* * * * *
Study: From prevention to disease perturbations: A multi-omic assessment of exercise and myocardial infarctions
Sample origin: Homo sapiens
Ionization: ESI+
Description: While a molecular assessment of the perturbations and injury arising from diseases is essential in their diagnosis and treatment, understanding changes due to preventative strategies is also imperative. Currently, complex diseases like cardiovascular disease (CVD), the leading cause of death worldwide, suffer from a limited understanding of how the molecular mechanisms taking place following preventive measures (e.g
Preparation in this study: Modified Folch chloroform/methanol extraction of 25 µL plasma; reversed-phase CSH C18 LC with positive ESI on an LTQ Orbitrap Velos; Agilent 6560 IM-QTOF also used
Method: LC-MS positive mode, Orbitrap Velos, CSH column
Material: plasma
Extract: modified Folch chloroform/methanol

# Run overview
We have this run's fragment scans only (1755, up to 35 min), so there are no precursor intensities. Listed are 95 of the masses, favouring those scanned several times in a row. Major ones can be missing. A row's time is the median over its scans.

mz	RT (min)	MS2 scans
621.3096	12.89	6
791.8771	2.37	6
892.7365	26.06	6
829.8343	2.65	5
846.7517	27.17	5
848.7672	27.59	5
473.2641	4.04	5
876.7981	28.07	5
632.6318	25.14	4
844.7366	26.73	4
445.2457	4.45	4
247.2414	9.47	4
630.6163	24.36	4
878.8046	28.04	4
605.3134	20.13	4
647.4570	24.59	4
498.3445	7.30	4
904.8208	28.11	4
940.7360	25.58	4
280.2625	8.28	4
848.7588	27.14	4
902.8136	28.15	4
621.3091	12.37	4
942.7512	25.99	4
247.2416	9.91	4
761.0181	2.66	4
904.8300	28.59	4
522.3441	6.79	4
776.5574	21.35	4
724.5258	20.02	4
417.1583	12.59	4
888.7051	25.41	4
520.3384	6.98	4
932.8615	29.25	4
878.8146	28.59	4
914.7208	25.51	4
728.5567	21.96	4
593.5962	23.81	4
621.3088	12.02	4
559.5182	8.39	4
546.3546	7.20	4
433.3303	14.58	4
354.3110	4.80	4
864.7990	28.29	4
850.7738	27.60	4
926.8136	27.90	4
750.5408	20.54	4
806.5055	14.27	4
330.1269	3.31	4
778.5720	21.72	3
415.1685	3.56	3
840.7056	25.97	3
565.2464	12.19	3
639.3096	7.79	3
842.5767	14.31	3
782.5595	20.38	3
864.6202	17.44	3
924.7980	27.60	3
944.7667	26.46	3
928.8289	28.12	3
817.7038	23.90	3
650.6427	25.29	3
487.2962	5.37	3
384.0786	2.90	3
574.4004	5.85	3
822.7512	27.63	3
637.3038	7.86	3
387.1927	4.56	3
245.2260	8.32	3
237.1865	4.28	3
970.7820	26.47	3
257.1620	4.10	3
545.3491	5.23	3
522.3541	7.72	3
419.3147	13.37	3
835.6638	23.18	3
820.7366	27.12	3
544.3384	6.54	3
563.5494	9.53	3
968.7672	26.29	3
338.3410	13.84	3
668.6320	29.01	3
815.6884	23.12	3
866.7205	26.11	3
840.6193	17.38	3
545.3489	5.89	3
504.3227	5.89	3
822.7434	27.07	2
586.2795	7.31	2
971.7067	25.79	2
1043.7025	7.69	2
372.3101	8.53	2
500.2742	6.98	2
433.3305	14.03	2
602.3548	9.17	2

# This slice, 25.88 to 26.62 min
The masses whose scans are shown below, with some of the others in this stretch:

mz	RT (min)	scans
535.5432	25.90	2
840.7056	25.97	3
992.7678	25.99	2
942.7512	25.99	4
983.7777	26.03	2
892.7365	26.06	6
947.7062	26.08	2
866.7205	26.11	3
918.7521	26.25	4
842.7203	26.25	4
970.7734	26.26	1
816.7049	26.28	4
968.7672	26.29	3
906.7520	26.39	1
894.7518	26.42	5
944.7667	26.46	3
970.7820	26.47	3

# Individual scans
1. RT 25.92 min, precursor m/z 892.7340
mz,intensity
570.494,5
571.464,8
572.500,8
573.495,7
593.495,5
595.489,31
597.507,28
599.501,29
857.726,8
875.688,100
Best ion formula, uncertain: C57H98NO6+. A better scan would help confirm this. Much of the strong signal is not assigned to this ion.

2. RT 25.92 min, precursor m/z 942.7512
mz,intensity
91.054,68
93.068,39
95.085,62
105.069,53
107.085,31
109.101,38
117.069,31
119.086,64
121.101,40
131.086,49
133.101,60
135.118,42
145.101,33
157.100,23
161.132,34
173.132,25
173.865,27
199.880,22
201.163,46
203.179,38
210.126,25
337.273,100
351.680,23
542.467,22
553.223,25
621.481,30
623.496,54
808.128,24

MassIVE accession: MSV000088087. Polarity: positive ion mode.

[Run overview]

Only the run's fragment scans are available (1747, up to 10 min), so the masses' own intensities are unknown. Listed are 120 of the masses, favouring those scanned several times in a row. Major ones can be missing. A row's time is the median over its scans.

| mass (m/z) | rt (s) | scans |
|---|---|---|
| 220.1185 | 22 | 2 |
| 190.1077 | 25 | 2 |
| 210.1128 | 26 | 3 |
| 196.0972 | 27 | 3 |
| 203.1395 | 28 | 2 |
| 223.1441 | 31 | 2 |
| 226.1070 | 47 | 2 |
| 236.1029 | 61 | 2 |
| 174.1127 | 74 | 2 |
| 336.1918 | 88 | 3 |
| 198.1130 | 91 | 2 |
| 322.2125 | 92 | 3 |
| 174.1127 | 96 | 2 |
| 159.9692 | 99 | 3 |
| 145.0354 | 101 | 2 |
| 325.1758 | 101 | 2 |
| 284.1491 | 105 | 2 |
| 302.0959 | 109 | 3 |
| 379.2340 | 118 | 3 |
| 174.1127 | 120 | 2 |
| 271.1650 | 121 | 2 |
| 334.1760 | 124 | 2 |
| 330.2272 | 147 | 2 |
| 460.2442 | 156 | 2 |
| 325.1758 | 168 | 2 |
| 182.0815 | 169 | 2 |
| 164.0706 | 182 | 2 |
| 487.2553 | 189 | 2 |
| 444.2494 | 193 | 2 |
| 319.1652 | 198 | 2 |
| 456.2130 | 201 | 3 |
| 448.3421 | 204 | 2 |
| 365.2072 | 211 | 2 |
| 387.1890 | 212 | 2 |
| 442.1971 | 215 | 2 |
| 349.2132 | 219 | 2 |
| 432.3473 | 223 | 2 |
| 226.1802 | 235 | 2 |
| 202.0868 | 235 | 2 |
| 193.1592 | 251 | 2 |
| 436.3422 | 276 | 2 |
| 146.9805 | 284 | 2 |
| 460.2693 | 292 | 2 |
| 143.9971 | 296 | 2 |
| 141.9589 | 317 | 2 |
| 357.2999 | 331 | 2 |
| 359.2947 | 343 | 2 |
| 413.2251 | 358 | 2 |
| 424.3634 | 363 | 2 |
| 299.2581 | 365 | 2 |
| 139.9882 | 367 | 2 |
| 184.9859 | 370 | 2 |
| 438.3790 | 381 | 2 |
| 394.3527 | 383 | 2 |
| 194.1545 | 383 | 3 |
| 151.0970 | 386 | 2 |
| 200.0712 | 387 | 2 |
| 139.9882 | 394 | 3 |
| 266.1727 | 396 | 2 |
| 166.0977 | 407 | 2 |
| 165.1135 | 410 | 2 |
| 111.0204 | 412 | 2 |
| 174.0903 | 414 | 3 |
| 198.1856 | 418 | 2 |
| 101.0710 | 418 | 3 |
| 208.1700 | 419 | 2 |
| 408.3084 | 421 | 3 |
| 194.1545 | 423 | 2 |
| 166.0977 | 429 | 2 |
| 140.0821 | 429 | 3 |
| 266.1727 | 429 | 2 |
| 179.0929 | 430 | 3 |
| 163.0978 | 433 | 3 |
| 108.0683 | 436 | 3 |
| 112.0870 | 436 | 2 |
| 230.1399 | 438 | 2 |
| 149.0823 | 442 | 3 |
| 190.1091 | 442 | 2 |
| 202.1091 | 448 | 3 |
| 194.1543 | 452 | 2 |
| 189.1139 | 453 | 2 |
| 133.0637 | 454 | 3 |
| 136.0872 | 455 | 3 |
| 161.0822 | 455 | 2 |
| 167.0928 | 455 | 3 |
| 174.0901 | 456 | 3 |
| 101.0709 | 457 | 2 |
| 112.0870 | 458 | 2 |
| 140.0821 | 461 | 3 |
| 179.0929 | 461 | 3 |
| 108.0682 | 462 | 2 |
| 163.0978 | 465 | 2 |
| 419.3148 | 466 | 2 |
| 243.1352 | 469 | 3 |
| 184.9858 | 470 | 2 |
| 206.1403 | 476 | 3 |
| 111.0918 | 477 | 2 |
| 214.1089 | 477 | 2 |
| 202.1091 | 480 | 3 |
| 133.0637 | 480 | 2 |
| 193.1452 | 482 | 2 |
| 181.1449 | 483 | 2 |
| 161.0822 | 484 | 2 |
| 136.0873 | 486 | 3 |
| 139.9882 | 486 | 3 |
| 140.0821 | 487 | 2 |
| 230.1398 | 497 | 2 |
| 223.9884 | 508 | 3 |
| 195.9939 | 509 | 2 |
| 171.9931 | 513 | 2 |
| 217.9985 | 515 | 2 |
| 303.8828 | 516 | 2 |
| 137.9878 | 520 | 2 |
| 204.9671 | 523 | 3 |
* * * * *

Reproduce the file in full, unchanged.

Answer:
Study: From prevention to disease perturbations: A multi-omic assessment of exercise and myocardial infarctions
Sample origin: Homo sapiens
Ionization: ESI+
Description: While a molecular assessment of the perturbations and injury arising from diseases is essential in their diagnosis and treatment, understanding changes due to preventative strategies is also imperative. Currently, complex diseases like cardiovascular disease (CVD), the leading cause of death worldwide, suffer from a limited understanding of how the molecular mechanisms taking place following preventive measures (e.g
Preparation in this study: Modified Folch chloroform/methanol extraction of 25 µL plasma; reversed-phase CSH C18 LC with positive ESI on an LTQ Orbitrap Velos; Agilent 6560 IM-QTOF also used
Method: LC-MS positive mode, Orbitrap Velos, CSH column
Material: plasma
Extract: modified Folch chloroform/methanol

# Run overview
We have this run's fragment scans only (1755, up to 35 min), so there are no precursor intensities. Listed are 95 of the masses, favouring those scanned several times in a row. Major ones can be missing. A row's time is the median over its scans.

mz	RT (min)	MS2 scans
621.3096	12.89	6
791.8771	2.37	6
892.7365	26.06	6
829.8343	2.65	5
846.7517	27.17	5
848.7672	27.59	5
473.2641	4.04	5
876.7981	28.07	5
632.6318	25.14	4
844.7366	26.73	4
445.2457	4.45	4
247.2414	9.47	4
630.6163	24.36	4
878.8046	28.04	4
605.3134	20.13	4
647.4570	24.59	4
498.3445	7.30	4
904.8208	28.11	4
940.7360	25.58	4
280.2625	8.28	4
848.7588	27.14	4
902.8136	28.15	4
621.3091	12.37	4
942.7512	25.99	4
247.2416	9.91	4
761.0181	2.66	4
904.8300	28.59	4
522.3441	6.79	4
776.5574	21.35	4
724.5258	20.02	4
417.1583	12.59	4
888.7051	25.41	4
520.3384	6.98	4
932.8615	29.25	4
878.8146	28.59	4
914.7208	25.51	4
728.5567	21.96	4
593.5962	23.81	4
621.3088	12.02	4
559.5182	8.39	4
546.3546	7.20	4
433.3303	14.58	4
354.3110	4.80	4
864.7990	28.29	4
850.7738	27.60	4
926.8136	27.90	4
750.5408	20.54	4
806.5055	14.27	4
330.1269	3.31	4
778.5720	21.72	3
415.1685	3.56	3
840.7056	25.97	3
565.2464	12.19	3
639.3096	7.79	3
842.5767	14.31	3
782.5595	20.38	3
864.6202	17.44	3
924.7980	27.60	3
944.7667	26.46	3
928.8289	28.12	3
817.7038	23.90	3
650.6427	25.29	3
487.2962	5.37	3
384.0786	2.90	3
574.4004	5.85	3
822.7512	27.63	3
637.3038	7.86	3
387.1927	4.56	3
245.2260	8.32	3
237.1865	4.28	3
970.7820	26.47	3
257.1620	4.10	3
545.3491	5.23	3
522.3541	7.72	3
419.3147	13.37	3
835.6638	23.18	3
820.7366	27.12	3
544.3384	6.54	3
563.5494	9.53	3
968.7672	26.29	3
338.3410	13.84	3
668.6320	29.01	3
815.6884	23.12	3
866.7205	26.11	3
840.6193	17.38	3
545.3489	5.89	3
504.3227	5.89	3
822.7434	27.07	2
586.2795	7.31	2
971.7067	25.79	2
1043.7025	7.69	2
372.3101	8.53	2
500.2742	6.98	2
433.3305	14.03	2
602.3548	9.17	2

# This slice, 25.88 to 26.62 min
The masses whose scans are shown below, with some of the others in this stretch:

mz	RT (min)	scans
535.5432	25.90	2
840.7056	25.97	3
992.7678	25.99	2
942.7512	25.99	4
983.7777	26.03	2
892.7365	26.06	6
947.7062	26.08	2
866.7205	26.11	3
918.7521	26.25	4
842.7203	26.25	4
970.7734	26.26	1
816.7049	26.28	4
968.7672	26.29	3
906.7520	26.39	1
894.7518	26.42	5
944.7667	26.46	3
970.7820	26.47	3

# Individual scans
1. RT 25.92 min, precursor m/z 892.7340
mz,intensity
570.494,5
571.464,8
572.500,8
573.495,7
593.495,5
595.489,31
597.507,28
599.501,29
857.726,8
875.688,100
Best ion formula, uncertain: C57H98NO6+. A better scan would help confirm this. Much of the strong signal is not assigned to this ion.

2. RT 25.92 min, precursor m/z 942.7512
mz,intensity
91.054,68
93.068,39
95.085,62
105.069,53
107.085,31
109.101,38
117.069,31
119.086,64
121.101,40
131.086,49
133.101,60
135.118,42
145.101,33
157.100,23
161.132,34
173.132,25
173.865,27
199.880,22
201.163,46
203.179,38
210.126,25
337.273,100
351.680,23
542.467,22
553.223,25
621.481,30
623.496,54
808.128,24

MassIVE accession: MSV000088087. Polarity: positive ion mode.

[Run overview]

Only the run's fragment scans are available (1747, up to 10 min), so the masses' own intensities are unknown. Listed are 120 of the masses, favouring those scanned several times in a row. Major ones can be missing. A row's time is the median over its scans.

| mass (m/z) | rt (s) | scans |
|---|---|---|
| 220.1185 | 22 | 2 |
| 190.1077 | 25 | 2 |
| 210.1128 | 26 | 3 |
| 196.0972 | 27 | 3 |
| 203.1395 | 28 | 2 |
| 223.1441 | 31 | 2 |
| 226.1070 | 47 | 2 |
| 236.1029 | 61 | 2 |
| 174.1127 | 74 | 2 |
| 336.1918 | 88 | 3 |
| 198.1130 | 91 | 2 |
| 322.2125 | 92 | 3 |
| 174.1127 | 96 | 2 |
| 159.9692 | 99 | 3 |
| 145.0354 | 101 | 2 |
| 325.1758 | 101 | 2 |
| 284.1491 | 105 | 2 |
| 302.0959 | 109 | 3 |
| 379.2340 | 118 | 3 |
| 174.1127 | 120 | 2 |
| 271.1650 | 121 | 2 |
| 334.1760 | 124 | 2 |
| 330.2272 | 147 | 2 |
| 460.2442 | 156 | 2 |
| 325.1758 | 168 | 2 |
| 182.0815 | 169 | 2 |
| 164.0706 | 182 | 2 |
| 487.2553 | 189 | 2 |
| 444.2494 | 193 | 2 |
| 319.1652 | 198 | 2 |
| 456.2130 | 201 | 3 |
| 448.3421 | 204 | 2 |
| 365.2072 | 211 | 2 |
| 387.1890 | 212 | 2 |
| 442.1971 | 215 | 2 |
| 349.2132 | 219 | 2 |
| 432.3473 | 223 | 2 |
| 226.1802 | 235 | 2 |
| 202.0868 | 235 | 2 |
| 193.1592 | 251 | 2 |
| 436.3422 | 276 | 2 |
| 146.9805 | 284 | 2 |
| 460.2693 | 292 | 2 |
| 143.9971 | 296 | 2 |
| 141.9589 | 317 | 2 |
| 357.2999 | 331 | 2 |
| 359.2947 | 343 | 2 |
| 413.2251 | 358 | 2 |
| 424.3634 | 363 | 2 |
| 299.2581 | 365 | 2 |
| 139.9882 | 367 | 2 |
| 184.9859 | 370 | 2 |
| 438.3790 | 381 | 2 |
| 394.3527 | 383 | 2 |
| 194.1545 | 383 | 3 |
| 151.0970 | 386 | 2 |
| 200.0712 | 387 | 2 |
| 139.9882 | 394 | 3 |
| 266.1727 | 396 | 2 |
| 166.0977 | 407 | 2 |
| 165.1135 | 410 | 2 |
| 111.0204 | 412 | 2 |
| 174.0903 | 414 | 3 |
| 198.1856 | 418 | 2 |
| 101.0710 | 418 | 3 |
| 208.1700 | 419 | 2 |
| 408.3084 | 421 | 3 |
| 194.1545 | 423 | 2 |
| 166.0977 | 429 | 2 |
| 140.0821 | 429 | 3 |
| 266.1727 | 429 | 2 |
| 179.0929 | 430 | 3 |
| 163.0978 | 433 | 3 |
| 108.0683 | 436 | 3 |
| 112.0870 | 436 | 2 |
| 230.1399 | 438 | 2 |
| 149.0823 | 442 | 3 |
| 190.1091 | 442 | 2 |
| 202.1091 | 448 | 3 |
| 194.1543 | 452 | 2 |
| 189.1139 | 453 | 2 |
| 133.0637 | 454 | 3 |
| 136.0872 | 455 | 3 |
| 161.0822 | 455 | 2 |
| 167.0928 | 455 | 3 |
| 174.0901 | 456 | 3 |
| 101.0709 | 457 | 2 |
| 112.0870 | 458 | 2 |
| 140.0821 | 461 | 3 |
| 179.0929 | 461 | 3 |
| 108.0682 | 462 | 2 |
| 163.0978 | 465 | 2 |
| 419.3148 | 466 | 2 |
| 243.1352 | 469 | 3 |
| 184.9858 | 470 | 2 |
| 206.1403 | 476 | 3 |
| 111.0918 | 477 | 2 |
| 214.1089 | 477 | 2 |
| 202.1091 | 480 | 3 |
| 133.0637 | 480 | 2 |
| 193.1452 | 482 | 2 |
| 181.1449 | 483 | 2 |
| 161.0822 | 484 | 2 |
| 136.0873 | 486 | 3 |
| 139.9882 | 486 | 3 |
| 140.0821 | 487 | 2 |
| 230.1398 | 497 | 2 |
| 223.9884 | 508 | 3 |
| 195.9939 | 509 | 2 |
| 171.9931 | 513 | 2 |
| 217.9985 | 515 | 2 |
| 303.8828 | 516 | 2 |
| 137.9878 | 520 | 2 |
| 204.9671 | 523 | 3 |